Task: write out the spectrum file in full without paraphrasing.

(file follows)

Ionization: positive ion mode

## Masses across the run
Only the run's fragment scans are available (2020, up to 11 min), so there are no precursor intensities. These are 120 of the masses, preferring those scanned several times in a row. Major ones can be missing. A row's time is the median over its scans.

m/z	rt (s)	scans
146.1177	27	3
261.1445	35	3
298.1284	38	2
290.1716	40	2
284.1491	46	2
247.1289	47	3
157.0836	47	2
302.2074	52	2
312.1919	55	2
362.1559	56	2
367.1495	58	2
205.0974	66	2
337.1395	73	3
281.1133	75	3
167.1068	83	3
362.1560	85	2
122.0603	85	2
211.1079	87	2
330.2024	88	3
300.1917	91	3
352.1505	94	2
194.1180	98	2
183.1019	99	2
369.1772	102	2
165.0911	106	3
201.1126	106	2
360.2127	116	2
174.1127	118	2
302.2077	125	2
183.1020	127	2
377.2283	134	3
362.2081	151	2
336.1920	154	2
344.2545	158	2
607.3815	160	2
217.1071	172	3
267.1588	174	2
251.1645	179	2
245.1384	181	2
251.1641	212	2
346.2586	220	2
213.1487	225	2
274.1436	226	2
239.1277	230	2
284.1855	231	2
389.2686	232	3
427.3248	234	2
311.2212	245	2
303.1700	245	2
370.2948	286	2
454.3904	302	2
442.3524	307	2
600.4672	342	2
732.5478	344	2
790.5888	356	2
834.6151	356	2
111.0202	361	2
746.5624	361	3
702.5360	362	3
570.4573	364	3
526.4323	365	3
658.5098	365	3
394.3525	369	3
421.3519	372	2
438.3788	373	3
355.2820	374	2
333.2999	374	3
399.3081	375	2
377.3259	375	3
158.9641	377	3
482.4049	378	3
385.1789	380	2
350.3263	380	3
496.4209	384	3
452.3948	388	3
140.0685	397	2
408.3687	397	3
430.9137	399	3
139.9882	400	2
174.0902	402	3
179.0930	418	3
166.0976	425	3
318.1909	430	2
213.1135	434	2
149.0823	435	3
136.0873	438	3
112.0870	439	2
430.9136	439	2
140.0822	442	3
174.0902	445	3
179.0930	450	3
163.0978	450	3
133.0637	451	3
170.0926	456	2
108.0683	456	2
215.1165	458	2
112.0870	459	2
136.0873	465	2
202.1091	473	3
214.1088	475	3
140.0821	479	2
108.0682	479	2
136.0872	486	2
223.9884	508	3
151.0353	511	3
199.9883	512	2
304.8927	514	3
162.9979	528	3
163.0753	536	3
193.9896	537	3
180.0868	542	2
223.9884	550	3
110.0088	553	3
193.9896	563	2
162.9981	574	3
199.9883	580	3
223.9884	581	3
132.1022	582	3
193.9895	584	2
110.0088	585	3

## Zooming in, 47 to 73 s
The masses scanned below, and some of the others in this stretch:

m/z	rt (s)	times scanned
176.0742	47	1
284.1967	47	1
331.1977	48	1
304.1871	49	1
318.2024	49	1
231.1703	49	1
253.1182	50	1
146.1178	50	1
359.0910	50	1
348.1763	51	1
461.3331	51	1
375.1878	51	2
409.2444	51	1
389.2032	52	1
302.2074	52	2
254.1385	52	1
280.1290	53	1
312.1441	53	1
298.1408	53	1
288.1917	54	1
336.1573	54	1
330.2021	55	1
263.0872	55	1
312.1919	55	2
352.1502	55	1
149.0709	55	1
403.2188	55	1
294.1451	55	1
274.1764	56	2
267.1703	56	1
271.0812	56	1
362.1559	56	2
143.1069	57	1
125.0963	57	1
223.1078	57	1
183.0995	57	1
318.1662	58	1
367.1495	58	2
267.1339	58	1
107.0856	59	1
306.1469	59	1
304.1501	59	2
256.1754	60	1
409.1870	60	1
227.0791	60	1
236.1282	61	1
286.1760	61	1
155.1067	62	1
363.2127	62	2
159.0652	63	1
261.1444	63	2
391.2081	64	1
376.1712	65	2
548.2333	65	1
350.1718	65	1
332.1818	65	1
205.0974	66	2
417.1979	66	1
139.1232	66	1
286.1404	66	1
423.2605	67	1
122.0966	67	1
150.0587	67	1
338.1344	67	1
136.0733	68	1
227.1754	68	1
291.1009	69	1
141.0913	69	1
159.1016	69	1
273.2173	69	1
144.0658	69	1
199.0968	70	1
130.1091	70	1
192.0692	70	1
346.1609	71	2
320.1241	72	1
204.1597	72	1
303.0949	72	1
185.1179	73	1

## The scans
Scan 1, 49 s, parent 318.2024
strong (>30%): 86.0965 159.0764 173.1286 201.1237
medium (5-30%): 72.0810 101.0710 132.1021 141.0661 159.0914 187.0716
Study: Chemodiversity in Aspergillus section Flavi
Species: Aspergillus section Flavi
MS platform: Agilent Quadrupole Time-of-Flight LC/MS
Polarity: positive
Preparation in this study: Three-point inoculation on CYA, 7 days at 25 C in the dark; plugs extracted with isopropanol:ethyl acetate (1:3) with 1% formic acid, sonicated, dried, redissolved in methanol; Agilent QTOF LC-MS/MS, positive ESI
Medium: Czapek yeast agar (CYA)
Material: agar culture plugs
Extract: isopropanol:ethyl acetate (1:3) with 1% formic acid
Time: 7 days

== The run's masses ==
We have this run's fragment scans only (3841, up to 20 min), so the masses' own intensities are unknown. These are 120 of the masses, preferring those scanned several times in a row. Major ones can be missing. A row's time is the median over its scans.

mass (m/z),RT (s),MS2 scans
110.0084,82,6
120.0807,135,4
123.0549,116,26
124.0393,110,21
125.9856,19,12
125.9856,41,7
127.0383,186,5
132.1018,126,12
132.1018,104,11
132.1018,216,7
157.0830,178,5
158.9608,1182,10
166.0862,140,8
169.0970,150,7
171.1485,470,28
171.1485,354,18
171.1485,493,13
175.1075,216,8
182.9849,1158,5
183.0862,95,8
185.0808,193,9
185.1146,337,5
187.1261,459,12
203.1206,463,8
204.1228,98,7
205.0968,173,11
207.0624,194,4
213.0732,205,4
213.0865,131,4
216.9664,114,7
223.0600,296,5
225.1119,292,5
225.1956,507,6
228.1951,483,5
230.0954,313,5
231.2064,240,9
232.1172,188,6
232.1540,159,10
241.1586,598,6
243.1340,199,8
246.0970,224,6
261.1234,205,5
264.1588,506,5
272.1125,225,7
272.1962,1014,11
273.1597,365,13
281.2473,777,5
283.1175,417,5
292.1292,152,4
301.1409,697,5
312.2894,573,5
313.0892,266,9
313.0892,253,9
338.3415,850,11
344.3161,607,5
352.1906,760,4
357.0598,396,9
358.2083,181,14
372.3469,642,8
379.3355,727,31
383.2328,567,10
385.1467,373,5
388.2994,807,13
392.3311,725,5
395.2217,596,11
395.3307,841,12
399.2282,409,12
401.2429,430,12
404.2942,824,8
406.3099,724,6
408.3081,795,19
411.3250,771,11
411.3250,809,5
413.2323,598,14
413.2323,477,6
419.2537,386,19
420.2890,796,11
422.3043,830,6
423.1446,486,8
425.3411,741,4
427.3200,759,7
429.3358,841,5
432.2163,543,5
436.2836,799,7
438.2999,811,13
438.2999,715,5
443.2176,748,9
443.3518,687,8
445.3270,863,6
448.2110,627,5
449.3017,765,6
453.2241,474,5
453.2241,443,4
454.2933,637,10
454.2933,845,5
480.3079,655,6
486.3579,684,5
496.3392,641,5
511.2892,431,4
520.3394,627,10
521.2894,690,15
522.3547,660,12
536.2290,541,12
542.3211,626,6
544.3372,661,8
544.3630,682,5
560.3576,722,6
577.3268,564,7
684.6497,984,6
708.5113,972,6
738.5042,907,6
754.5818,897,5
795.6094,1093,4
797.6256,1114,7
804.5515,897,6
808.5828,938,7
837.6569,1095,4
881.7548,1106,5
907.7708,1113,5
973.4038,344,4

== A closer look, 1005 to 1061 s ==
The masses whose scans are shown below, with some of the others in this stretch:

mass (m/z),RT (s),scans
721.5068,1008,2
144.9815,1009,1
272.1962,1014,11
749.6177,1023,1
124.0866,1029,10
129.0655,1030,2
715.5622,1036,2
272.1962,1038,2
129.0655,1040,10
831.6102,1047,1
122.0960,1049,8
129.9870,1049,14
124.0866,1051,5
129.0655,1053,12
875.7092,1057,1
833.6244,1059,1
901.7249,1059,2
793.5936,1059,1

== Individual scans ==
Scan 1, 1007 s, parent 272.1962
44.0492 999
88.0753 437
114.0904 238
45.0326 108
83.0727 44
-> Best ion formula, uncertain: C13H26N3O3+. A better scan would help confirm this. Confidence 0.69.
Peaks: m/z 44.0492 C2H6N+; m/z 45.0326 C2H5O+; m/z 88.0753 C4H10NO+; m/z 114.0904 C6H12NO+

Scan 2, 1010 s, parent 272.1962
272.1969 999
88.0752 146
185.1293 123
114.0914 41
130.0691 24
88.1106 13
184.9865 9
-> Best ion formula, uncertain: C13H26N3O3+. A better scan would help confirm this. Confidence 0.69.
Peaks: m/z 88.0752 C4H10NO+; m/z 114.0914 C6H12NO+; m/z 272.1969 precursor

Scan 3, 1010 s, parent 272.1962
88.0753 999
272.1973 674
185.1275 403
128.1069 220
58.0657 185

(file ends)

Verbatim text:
Ionization: positive ion mode

## Masses across the run
Only the run's fragment scans are available (2020, up to 11 min), so there are no precursor intensities. These are 120 of the masses, preferring those scanned several times in a row. Major ones can be missing. A row's time is the median over its scans.

m/z	rt (s)	scans
146.1177	27	3
261.1445	35	3
298.1284	38	2
290.1716	40	2
284.1491	46	2
247.1289	47	3
157.0836	47	2
302.2074	52	2
312.1919	55	2
362.1559	56	2
367.1495	58	2
205.0974	66	2
337.1395	73	3
281.1133	75	3
167.1068	83	3
362.1560	85	2
122.0603	85	2
211.1079	87	2
330.2024	88	3
300.1917	91	3
352.1505	94	2
194.1180	98	2
183.1019	99	2
369.1772	102	2
165.0911	106	3
201.1126	106	2
360.2127	116	2
174.1127	118	2
302.2077	125	2
183.1020	127	2
377.2283	134	3
362.2081	151	2
336.1920	154	2
344.2545	158	2
607.3815	160	2
217.1071	172	3
267.1588	174	2
251.1645	179	2
245.1384	181	2
251.1641	212	2
346.2586	220	2
213.1487	225	2
274.1436	226	2
239.1277	230	2
284.1855	231	2
389.2686	232	3
427.3248	234	2
311.2212	245	2
303.1700	245	2
370.2948	286	2
454.3904	302	2
442.3524	307	2
600.4672	342	2
732.5478	344	2
790.5888	356	2
834.6151	356	2
111.0202	361	2
746.5624	361	3
702.5360	362	3
570.4573	364	3
526.4323	365	3
658.5098	365	3
394.3525	369	3
421.3519	372	2
438.3788	373	3
355.2820	374	2
333.2999	374	3
399.3081	375	2
377.3259	375	3
158.9641	377	3
482.4049	378	3
385.1789	380	2
350.3263	380	3
496.4209	384	3
452.3948	388	3
140.0685	397	2
408.3687	397	3
430.9137	399	3
139.9882	400	2
174.0902	402	3
179.0930	418	3
166.0976	425	3
318.1909	430	2
213.1135	434	2
149.0823	435	3
136.0873	438	3
112.0870	439	2
430.9136	439	2
140.0822	442	3
174.0902	445	3
179.0930	450	3
163.0978	450	3
133.0637	451	3
170.0926	456	2
108.0683	456	2
215.1165	458	2
112.0870	459	2
136.0873	465	2
202.1091	473	3
214.1088	475	3
140.0821	479	2
108.0682	479	2
136.0872	486	2
223.9884	508	3
151.0353	511	3
199.9883	512	2
304.8927	514	3
162.9979	528	3
163.0753	536	3
193.9896	537	3
180.0868	542	2
223.9884	550	3
110.0088	553	3
193.9896	563	2
162.9981	574	3
199.9883	580	3
223.9884	581	3
132.1022	582	3
193.9895	584	2
110.0088	585	3

## Zooming in, 47 to 73 s
The masses scanned below, and some of the others in this stretch:

m/z	rt (s)	times scanned
176.0742	47	1
284.1967	47	1
331.1977	48	1
304.1871	49	1
318.2024	49	1
231.1703	49	1
253.1182	50	1
146.1178	50	1
359.0910	50	1
348.1763	51	1
461.3331	51	1
375.1878	51	2
409.2444	51	1
389.2032	52	1
302.2074	52	2
254.1385	52	1
280.1290	53	1
312.1441	53	1
298.1408	53	1
288.1917	54	1
336.1573	54	1
330.2021	55	1
263.0872	55	1
312.1919	55	2
352.1502	55	1
149.0709	55	1
403.2188	55	1
294.1451	55	1
274.1764	56	2
267.1703	56	1
271.0812	56	1
362.1559	56	2
143.1069	57	1
125.0963	57	1
223.1078	57	1
183.0995	57	1
318.1662	58	1
367.1495	58	2
267.1339	58	1
107.0856	59	1
306.1469	59	1
304.1501	59	2
256.1754	60	1
409.1870	60	1
227.0791	60	1
236.1282	61	1
286.1760	61	1
155.1067	62	1
363.2127	62	2
159.0652	63	1
261.1444	63	2
391.2081	64	1
376.1712	65	2
548.2333	65	1
350.1718	65	1
332.1818	65	1
205.0974	66	2
417.1979	66	1
139.1232	66	1
286.1404	66	1
423.2605	67	1
122.0966	67	1
150.0587	67	1
338.1344	67	1
136.0733	68	1
227.1754	68	1
291.1009	69	1
141.0913	69	1
159.1016	69	1
273.2173	69	1
144.0658	69	1
199.0968	70	1
130.1091	70	1
192.0692	70	1
346.1609	71	2
320.1241	72	1
204.1597	72	1
303.0949	72	1
185.1179	73	1

## The scans
Scan 1, 49 s, parent 318.2024
strong (>30%): 86.0965 159.0764 173.1286 201.1237
medium (5-30%): 72.0810 101.0710 132.1021 141.0661 159.0914 187.0716
Study: Chemodiversity in Aspergillus section Flavi
Species: Aspergillus section Flavi
MS platform: Agilent Quadrupole Time-of-Flight LC/MS
Polarity: positive
Preparation in this study: Three-point inoculation on CYA, 7 days at 25 C in the dark; plugs extracted with isopropanol:ethyl acetate (1:3) with 1% formic acid, sonicated, dried, redissolved in methanol; Agilent QTOF LC-MS/MS, positive ESI
Medium: Czapek yeast agar (CYA)
Material: agar culture plugs
Extract: isopropanol:ethyl acetate (1:3) with 1% formic acid
Time: 7 days

== The run's masses ==
We have this run's fragment scans only (3841, up to 20 min), so the masses' own intensities are unknown. These are 120 of the masses, preferring those scanned several times in a row. Major ones can be missing. A row's time is the median over its scans.

mass (m/z),RT (s),MS2 scans
110.0084,82,6
120.0807,135,4
123.0549,116,26
124.0393,110,21
125.9856,19,12
125.9856,41,7
127.0383,186,5
132.1018,126,12
132.1018,104,11
132.1018,216,7
157.0830,178,5
158.9608,1182,10
166.0862,140,8
169.0970,150,7
171.1485,470,28
171.1485,354,18
171.1485,493,13
175.1075,216,8
182.9849,1158,5
183.0862,95,8
185.0808,193,9
185.1146,337,5
187.1261,459,12
203.1206,463,8
204.1228,98,7
205.0968,173,11
207.0624,194,4
213.0732,205,4
213.0865,131,4
216.9664,114,7
223.0600,296,5
225.1119,292,5
225.1956,507,6
228.1951,483,5
230.0954,313,5
231.2064,240,9
232.1172,188,6
232.1540,159,10
241.1586,598,6
243.1340,199,8
246.0970,224,6
261.1234,205,5
264.1588,506,5
272.1125,225,7
272.1962,1014,11
273.1597,365,13
281.2473,777,5
283.1175,417,5
292.1292,152,4
301.1409,697,5
312.2894,573,5
313.0892,266,9
313.0892,253,9
338.3415,850,11
344.3161,607,5
352.1906,760,4
357.0598,396,9
358.2083,181,14
372.3469,642,8
379.3355,727,31
383.2328,567,10
385.1467,373,5
388.2994,807,13
392.3311,725,5
395.2217,596,11
395.3307,841,12
399.2282,409,12
401.2429,430,12
404.2942,824,8
406.3099,724,6
408.3081,795,19
411.3250,771,11
411.3250,809,5
413.2323,598,14
413.2323,477,6
419.2537,386,19
420.2890,796,11
422.3043,830,6
423.1446,486,8
425.3411,741,4
427.3200,759,7
429.3358,841,5
432.2163,543,5
436.2836,799,7
438.2999,811,13
438.2999,715,5
443.2176,748,9
443.3518,687,8
445.3270,863,6
448.2110,627,5
449.3017,765,6
453.2241,474,5
453.2241,443,4
454.2933,637,10
454.2933,845,5
480.3079,655,6
486.3579,684,5
496.3392,641,5
511.2892,431,4
520.3394,627,10
521.2894,690,15
522.3547,660,12
536.2290,541,12
542.3211,626,6
544.3372,661,8
544.3630,682,5
560.3576,722,6
577.3268,564,7
684.6497,984,6
708.5113,972,6
738.5042,907,6
754.5818,897,5
795.6094,1093,4
797.6256,1114,7
804.5515,897,6
808.5828,938,7
837.6569,1095,4
881.7548,1106,5
907.7708,1113,5
973.4038,344,4

== A closer look, 1005 to 1061 s ==
The masses whose scans are shown below, with some of the others in this stretch:

mass (m/z),RT (s),scans
721.5068,1008,2
144.9815,1009,1
272.1962,1014,11
749.6177,1023,1
124.0866,1029,10
129.0655,1030,2
715.5622,1036,2
272.1962,1038,2
129.0655,1040,10
831.6102,1047,1
122.0960,1049,8
129.9870,1049,14
124.0866,1051,5
129.0655,1053,12
875.7092,1057,1
833.6244,1059,1
901.7249,1059,2
793.5936,1059,1

== Individual scans ==
Scan 1, 1007 s, parent 272.1962
44.0492 999
88.0753 437
114.0904 238
45.0326 108
83.0727 44
-> Best ion formula, uncertain: C13H26N3O3+. A better scan would help confirm this. Confidence 0.69.
Peaks: m/z 44.0492 C2H6N+; m/z 45.0326 C2H5O+; m/z 88.0753 C4H10NO+; m/z 114.0904 C6H12NO+

Scan 2, 1010 s, parent 272.1962
272.1969 999
88.0752 146
185.1293 123
114.0914 41
130.0691 24
88.1106 13
184.9865 9
-> Best ion formula, uncertain: C13H26N3O3+. A better scan would help confirm this. Confidence 0.69.
Peaks: m/z 88.0752 C4H10NO+; m/z 114.0914 C6H12NO+; m/z 272.1969 precursor

Scan 3, 1010 s, parent 272.1962
88.0753 999
272.1973 674
185.1275 403
128.1069 220
58.0657 185